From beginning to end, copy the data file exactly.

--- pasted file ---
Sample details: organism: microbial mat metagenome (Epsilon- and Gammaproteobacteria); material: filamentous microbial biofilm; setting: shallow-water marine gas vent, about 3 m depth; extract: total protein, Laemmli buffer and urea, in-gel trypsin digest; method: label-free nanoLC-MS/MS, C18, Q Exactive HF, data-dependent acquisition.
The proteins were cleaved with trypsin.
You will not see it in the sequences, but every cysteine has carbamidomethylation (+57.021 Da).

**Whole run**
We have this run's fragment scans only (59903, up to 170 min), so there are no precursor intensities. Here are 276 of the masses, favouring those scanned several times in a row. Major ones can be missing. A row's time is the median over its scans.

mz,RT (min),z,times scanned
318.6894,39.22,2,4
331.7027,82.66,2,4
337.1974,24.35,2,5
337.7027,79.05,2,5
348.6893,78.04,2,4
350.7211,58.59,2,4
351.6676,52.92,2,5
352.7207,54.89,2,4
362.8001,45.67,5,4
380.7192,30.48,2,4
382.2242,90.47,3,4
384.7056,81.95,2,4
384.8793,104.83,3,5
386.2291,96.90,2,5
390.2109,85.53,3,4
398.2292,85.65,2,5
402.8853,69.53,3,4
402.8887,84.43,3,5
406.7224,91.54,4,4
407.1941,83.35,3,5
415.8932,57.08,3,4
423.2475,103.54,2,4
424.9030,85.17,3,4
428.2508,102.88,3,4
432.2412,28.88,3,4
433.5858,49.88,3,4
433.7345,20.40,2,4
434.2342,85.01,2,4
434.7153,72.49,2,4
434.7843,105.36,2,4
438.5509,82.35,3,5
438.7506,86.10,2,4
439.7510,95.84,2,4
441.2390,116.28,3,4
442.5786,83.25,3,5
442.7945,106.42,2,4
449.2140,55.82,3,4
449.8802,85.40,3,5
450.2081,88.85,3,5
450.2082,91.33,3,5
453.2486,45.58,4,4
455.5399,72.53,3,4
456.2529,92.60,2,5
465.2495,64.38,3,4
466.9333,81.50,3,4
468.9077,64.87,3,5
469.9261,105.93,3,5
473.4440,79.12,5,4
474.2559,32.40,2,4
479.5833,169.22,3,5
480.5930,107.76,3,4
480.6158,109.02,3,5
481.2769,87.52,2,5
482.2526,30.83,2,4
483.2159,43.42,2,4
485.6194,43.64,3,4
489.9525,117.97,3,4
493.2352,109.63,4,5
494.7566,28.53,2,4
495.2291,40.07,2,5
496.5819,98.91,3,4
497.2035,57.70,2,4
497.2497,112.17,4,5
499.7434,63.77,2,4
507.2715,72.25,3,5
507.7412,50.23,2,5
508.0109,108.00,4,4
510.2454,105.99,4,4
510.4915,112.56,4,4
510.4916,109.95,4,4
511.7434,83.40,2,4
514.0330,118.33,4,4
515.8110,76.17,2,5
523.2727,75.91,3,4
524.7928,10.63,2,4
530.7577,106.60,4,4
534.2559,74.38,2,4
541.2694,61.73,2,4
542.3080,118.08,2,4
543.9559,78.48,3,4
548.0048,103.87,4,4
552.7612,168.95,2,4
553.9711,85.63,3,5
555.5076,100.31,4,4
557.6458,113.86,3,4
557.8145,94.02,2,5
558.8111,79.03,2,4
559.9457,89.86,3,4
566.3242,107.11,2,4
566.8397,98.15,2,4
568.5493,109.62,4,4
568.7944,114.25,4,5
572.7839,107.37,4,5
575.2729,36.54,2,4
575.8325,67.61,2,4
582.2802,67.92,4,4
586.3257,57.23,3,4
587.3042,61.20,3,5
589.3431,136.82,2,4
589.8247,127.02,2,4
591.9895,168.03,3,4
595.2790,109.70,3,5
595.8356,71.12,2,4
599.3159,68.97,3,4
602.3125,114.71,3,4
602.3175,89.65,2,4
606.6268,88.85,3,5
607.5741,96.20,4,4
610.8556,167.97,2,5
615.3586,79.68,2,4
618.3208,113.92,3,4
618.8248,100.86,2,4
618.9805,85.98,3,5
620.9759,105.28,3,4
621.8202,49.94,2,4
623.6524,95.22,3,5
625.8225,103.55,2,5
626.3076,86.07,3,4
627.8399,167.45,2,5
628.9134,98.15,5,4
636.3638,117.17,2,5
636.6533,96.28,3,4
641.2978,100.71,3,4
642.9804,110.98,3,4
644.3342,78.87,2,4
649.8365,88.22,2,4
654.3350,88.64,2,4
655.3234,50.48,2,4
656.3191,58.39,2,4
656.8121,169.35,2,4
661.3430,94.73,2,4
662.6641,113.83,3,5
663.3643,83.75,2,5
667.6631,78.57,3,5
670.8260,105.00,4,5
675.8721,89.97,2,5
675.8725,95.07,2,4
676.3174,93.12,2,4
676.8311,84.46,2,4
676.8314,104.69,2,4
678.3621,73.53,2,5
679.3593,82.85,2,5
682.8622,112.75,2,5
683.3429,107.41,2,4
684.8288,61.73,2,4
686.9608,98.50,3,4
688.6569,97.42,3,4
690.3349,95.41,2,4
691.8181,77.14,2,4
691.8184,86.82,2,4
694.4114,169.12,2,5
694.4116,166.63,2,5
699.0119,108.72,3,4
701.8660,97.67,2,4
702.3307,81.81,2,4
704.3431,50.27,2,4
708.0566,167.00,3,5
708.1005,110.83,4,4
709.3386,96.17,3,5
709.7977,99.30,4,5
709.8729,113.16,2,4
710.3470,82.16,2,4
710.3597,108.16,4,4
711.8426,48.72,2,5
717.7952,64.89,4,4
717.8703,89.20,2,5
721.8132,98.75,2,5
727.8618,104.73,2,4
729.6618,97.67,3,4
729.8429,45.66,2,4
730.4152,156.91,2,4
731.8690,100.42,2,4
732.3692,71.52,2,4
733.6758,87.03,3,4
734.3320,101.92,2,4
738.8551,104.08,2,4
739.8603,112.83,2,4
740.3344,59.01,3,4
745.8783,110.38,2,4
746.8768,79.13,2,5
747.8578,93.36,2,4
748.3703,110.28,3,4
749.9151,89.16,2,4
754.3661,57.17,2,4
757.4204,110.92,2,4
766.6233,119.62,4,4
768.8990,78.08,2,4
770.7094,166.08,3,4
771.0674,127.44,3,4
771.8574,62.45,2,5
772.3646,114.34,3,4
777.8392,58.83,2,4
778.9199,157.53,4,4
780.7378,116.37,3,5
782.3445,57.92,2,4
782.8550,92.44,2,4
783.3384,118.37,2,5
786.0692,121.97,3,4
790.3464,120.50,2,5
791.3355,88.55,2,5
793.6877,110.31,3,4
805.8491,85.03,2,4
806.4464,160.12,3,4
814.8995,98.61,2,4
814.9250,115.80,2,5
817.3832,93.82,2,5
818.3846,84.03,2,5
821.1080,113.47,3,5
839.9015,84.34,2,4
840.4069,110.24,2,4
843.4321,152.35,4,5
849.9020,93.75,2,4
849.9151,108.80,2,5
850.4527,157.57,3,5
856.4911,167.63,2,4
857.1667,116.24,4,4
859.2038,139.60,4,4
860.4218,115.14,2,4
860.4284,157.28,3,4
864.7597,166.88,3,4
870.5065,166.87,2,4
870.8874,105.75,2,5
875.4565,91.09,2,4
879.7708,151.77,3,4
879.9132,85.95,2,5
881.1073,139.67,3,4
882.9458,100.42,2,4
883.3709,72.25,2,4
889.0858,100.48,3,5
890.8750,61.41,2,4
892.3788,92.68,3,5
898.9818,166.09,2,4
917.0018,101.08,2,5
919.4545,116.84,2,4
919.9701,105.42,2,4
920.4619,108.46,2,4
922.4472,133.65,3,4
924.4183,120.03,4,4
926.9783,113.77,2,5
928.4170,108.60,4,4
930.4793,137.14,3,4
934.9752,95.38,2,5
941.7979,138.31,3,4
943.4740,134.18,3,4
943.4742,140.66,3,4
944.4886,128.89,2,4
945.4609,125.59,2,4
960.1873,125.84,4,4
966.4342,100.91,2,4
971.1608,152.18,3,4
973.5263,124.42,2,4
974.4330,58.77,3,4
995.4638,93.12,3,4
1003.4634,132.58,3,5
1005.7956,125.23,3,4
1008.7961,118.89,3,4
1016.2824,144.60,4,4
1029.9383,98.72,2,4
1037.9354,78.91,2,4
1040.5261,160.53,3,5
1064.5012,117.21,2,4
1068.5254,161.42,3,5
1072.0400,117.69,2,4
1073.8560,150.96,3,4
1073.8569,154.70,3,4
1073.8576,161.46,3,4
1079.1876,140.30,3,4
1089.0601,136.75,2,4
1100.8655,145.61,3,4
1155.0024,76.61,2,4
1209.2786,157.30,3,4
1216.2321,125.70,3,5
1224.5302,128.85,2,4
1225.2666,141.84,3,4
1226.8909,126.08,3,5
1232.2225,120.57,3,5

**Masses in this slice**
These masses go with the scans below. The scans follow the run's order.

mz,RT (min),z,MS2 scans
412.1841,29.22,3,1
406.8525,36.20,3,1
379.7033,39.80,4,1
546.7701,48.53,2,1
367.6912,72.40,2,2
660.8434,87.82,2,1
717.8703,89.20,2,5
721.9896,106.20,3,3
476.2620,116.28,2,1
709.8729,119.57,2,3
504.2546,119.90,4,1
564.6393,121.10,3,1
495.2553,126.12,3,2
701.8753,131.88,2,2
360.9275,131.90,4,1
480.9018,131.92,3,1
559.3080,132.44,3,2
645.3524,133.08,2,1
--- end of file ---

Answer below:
Sample details: organism: microbial mat metagenome (Epsilon- and Gammaproteobacteria); material: filamentous microbial biofilm; setting: shallow-water marine gas vent, about 3 m depth; extract: total protein, Laemmli buffer and urea, in-gel trypsin digest; method: label-free nanoLC-MS/MS, C18, Q Exactive HF, data-dependent acquisition.
The proteins were cleaved with trypsin.
You will not see it in the sequences, but every cysteine has carbamidomethylation (+57.021 Da).

**Whole run**
We have this run's fragment scans only (59903, up to 170 min), so there are no precursor intensities. Here are 276 of the masses, favouring those scanned several times in a row. Major ones can be missing. A row's time is the median over its scans.

mz,RT (min),z,times scanned
318.6894,39.22,2,4
331.7027,82.66,2,4
337.1974,24.35,2,5
337.7027,79.05,2,5
348.6893,78.04,2,4
350.7211,58.59,2,4
351.6676,52.92,2,5
352.7207,54.89,2,4
362.8001,45.67,5,4
380.7192,30.48,2,4
382.2242,90.47,3,4
384.7056,81.95,2,4
384.8793,104.83,3,5
386.2291,96.90,2,5
390.2109,85.53,3,4
398.2292,85.65,2,5
402.8853,69.53,3,4
402.8887,84.43,3,5
406.7224,91.54,4,4
407.1941,83.35,3,5
415.8932,57.08,3,4
423.2475,103.54,2,4
424.9030,85.17,3,4
428.2508,102.88,3,4
432.2412,28.88,3,4
433.5858,49.88,3,4
433.7345,20.40,2,4
434.2342,85.01,2,4
434.7153,72.49,2,4
434.7843,105.36,2,4
438.5509,82.35,3,5
438.7506,86.10,2,4
439.7510,95.84,2,4
441.2390,116.28,3,4
442.5786,83.25,3,5
442.7945,106.42,2,4
449.2140,55.82,3,4
449.8802,85.40,3,5
450.2081,88.85,3,5
450.2082,91.33,3,5
453.2486,45.58,4,4
455.5399,72.53,3,4
456.2529,92.60,2,5
465.2495,64.38,3,4
466.9333,81.50,3,4
468.9077,64.87,3,5
469.9261,105.93,3,5
473.4440,79.12,5,4
474.2559,32.40,2,4
479.5833,169.22,3,5
480.5930,107.76,3,4
480.6158,109.02,3,5
481.2769,87.52,2,5
482.2526,30.83,2,4
483.2159,43.42,2,4
485.6194,43.64,3,4
489.9525,117.97,3,4
493.2352,109.63,4,5
494.7566,28.53,2,4
495.2291,40.07,2,5
496.5819,98.91,3,4
497.2035,57.70,2,4
497.2497,112.17,4,5
499.7434,63.77,2,4
507.2715,72.25,3,5
507.7412,50.23,2,5
508.0109,108.00,4,4
510.2454,105.99,4,4
510.4915,112.56,4,4
510.4916,109.95,4,4
511.7434,83.40,2,4
514.0330,118.33,4,4
515.8110,76.17,2,5
523.2727,75.91,3,4
524.7928,10.63,2,4
530.7577,106.60,4,4
534.2559,74.38,2,4
541.2694,61.73,2,4
542.3080,118.08,2,4
543.9559,78.48,3,4
548.0048,103.87,4,4
552.7612,168.95,2,4
553.9711,85.63,3,5
555.5076,100.31,4,4
557.6458,113.86,3,4
557.8145,94.02,2,5
558.8111,79.03,2,4
559.9457,89.86,3,4
566.3242,107.11,2,4
566.8397,98.15,2,4
568.5493,109.62,4,4
568.7944,114.25,4,5
572.7839,107.37,4,5
575.2729,36.54,2,4
575.8325,67.61,2,4
582.2802,67.92,4,4
586.3257,57.23,3,4
587.3042,61.20,3,5
589.3431,136.82,2,4
589.8247,127.02,2,4
591.9895,168.03,3,4
595.2790,109.70,3,5
595.8356,71.12,2,4
599.3159,68.97,3,4
602.3125,114.71,3,4
602.3175,89.65,2,4
606.6268,88.85,3,5
607.5741,96.20,4,4
610.8556,167.97,2,5
615.3586,79.68,2,4
618.3208,113.92,3,4
618.8248,100.86,2,4
618.9805,85.98,3,5
620.9759,105.28,3,4
621.8202,49.94,2,4
623.6524,95.22,3,5
625.8225,103.55,2,5
626.3076,86.07,3,4
627.8399,167.45,2,5
628.9134,98.15,5,4
636.3638,117.17,2,5
636.6533,96.28,3,4
641.2978,100.71,3,4
642.9804,110.98,3,4
644.3342,78.87,2,4
649.8365,88.22,2,4
654.3350,88.64,2,4
655.3234,50.48,2,4
656.3191,58.39,2,4
656.8121,169.35,2,4
661.3430,94.73,2,4
662.6641,113.83,3,5
663.3643,83.75,2,5
667.6631,78.57,3,5
670.8260,105.00,4,5
675.8721,89.97,2,5
675.8725,95.07,2,4
676.3174,93.12,2,4
676.8311,84.46,2,4
676.8314,104.69,2,4
678.3621,73.53,2,5
679.3593,82.85,2,5
682.8622,112.75,2,5
683.3429,107.41,2,4
684.8288,61.73,2,4
686.9608,98.50,3,4
688.6569,97.42,3,4
690.3349,95.41,2,4
691.8181,77.14,2,4
691.8184,86.82,2,4
694.4114,169.12,2,5
694.4116,166.63,2,5
699.0119,108.72,3,4
701.8660,97.67,2,4
702.3307,81.81,2,4
704.3431,50.27,2,4
708.0566,167.00,3,5
708.1005,110.83,4,4
709.3386,96.17,3,5
709.7977,99.30,4,5
709.8729,113.16,2,4
710.3470,82.16,2,4
710.3597,108.16,4,4
711.8426,48.72,2,5
717.7952,64.89,4,4
717.8703,89.20,2,5
721.8132,98.75,2,5
727.8618,104.73,2,4
729.6618,97.67,3,4
729.8429,45.66,2,4
730.4152,156.91,2,4
731.8690,100.42,2,4
732.3692,71.52,2,4
733.6758,87.03,3,4
734.3320,101.92,2,4
738.8551,104.08,2,4
739.8603,112.83,2,4
740.3344,59.01,3,4
745.8783,110.38,2,4
746.8768,79.13,2,5
747.8578,93.36,2,4
748.3703,110.28,3,4
749.9151,89.16,2,4
754.3661,57.17,2,4
757.4204,110.92,2,4
766.6233,119.62,4,4
768.8990,78.08,2,4
770.7094,166.08,3,4
771.0674,127.44,3,4
771.8574,62.45,2,5
772.3646,114.34,3,4
777.8392,58.83,2,4
778.9199,157.53,4,4
780.7378,116.37,3,5
782.3445,57.92,2,4
782.8550,92.44,2,4
783.3384,118.37,2,5
786.0692,121.97,3,4
790.3464,120.50,2,5
791.3355,88.55,2,5
793.6877,110.31,3,4
805.8491,85.03,2,4
806.4464,160.12,3,4
814.8995,98.61,2,4
814.9250,115.80,2,5
817.3832,93.82,2,5
818.3846,84.03,2,5
821.1080,113.47,3,5
839.9015,84.34,2,4
840.4069,110.24,2,4
843.4321,152.35,4,5
849.9020,93.75,2,4
849.9151,108.80,2,5
850.4527,157.57,3,5
856.4911,167.63,2,4
857.1667,116.24,4,4
859.2038,139.60,4,4
860.4218,115.14,2,4
860.4284,157.28,3,4
864.7597,166.88,3,4
870.5065,166.87,2,4
870.8874,105.75,2,5
875.4565,91.09,2,4
879.7708,151.77,3,4
879.9132,85.95,2,5
881.1073,139.67,3,4
882.9458,100.42,2,4
883.3709,72.25,2,4
889.0858,100.48,3,5
890.8750,61.41,2,4
892.3788,92.68,3,5
898.9818,166.09,2,4
917.0018,101.08,2,5
919.4545,116.84,2,4
919.9701,105.42,2,4
920.4619,108.46,2,4
922.4472,133.65,3,4
924.4183,120.03,4,4
926.9783,113.77,2,5
928.4170,108.60,4,4
930.4793,137.14,3,4
934.9752,95.38,2,5
941.7979,138.31,3,4
943.4740,134.18,3,4
943.4742,140.66,3,4
944.4886,128.89,2,4
945.4609,125.59,2,4
960.1873,125.84,4,4
966.4342,100.91,2,4
971.1608,152.18,3,4
973.5263,124.42,2,4
974.4330,58.77,3,4
995.4638,93.12,3,4
1003.4634,132.58,3,5
1005.7956,125.23,3,4
1008.7961,118.89,3,4
1016.2824,144.60,4,4
1029.9383,98.72,2,4
1037.9354,78.91,2,4
1040.5261,160.53,3,5
1064.5012,117.21,2,4
1068.5254,161.42,3,5
1072.0400,117.69,2,4
1073.8560,150.96,3,4
1073.8569,154.70,3,4
1073.8576,161.46,3,4
1079.1876,140.30,3,4
1089.0601,136.75,2,4
1100.8655,145.61,3,4
1155.0024,76.61,2,4
1209.2786,157.30,3,4
1216.2321,125.70,3,5
1224.5302,128.85,2,4
1225.2666,141.84,3,4
1226.8909,126.08,3,5
1232.2225,120.57,3,5

**Masses in this slice**
These masses go with the scans below. The scans follow the run's order.

mz,RT (min),z,MS2 scans
412.1841,29.22,3,1
406.8525,36.20,3,1
379.7033,39.80,4,1
546.7701,48.53,2,1
367.6912,72.40,2,2
660.8434,87.82,2,1
717.8703,89.20,2,5
721.9896,106.20,3,3
476.2620,116.28,2,1
709.8729,119.57,2,3
504.2546,119.90,4,1
564.6393,121.10,3,1
495.2553,126.12,3,2
701.8753,131.88,2,2
360.9275,131.90,4,1
480.9018,131.92,3,1
559.3080,132.44,3,2
645.3524,133.08,2,1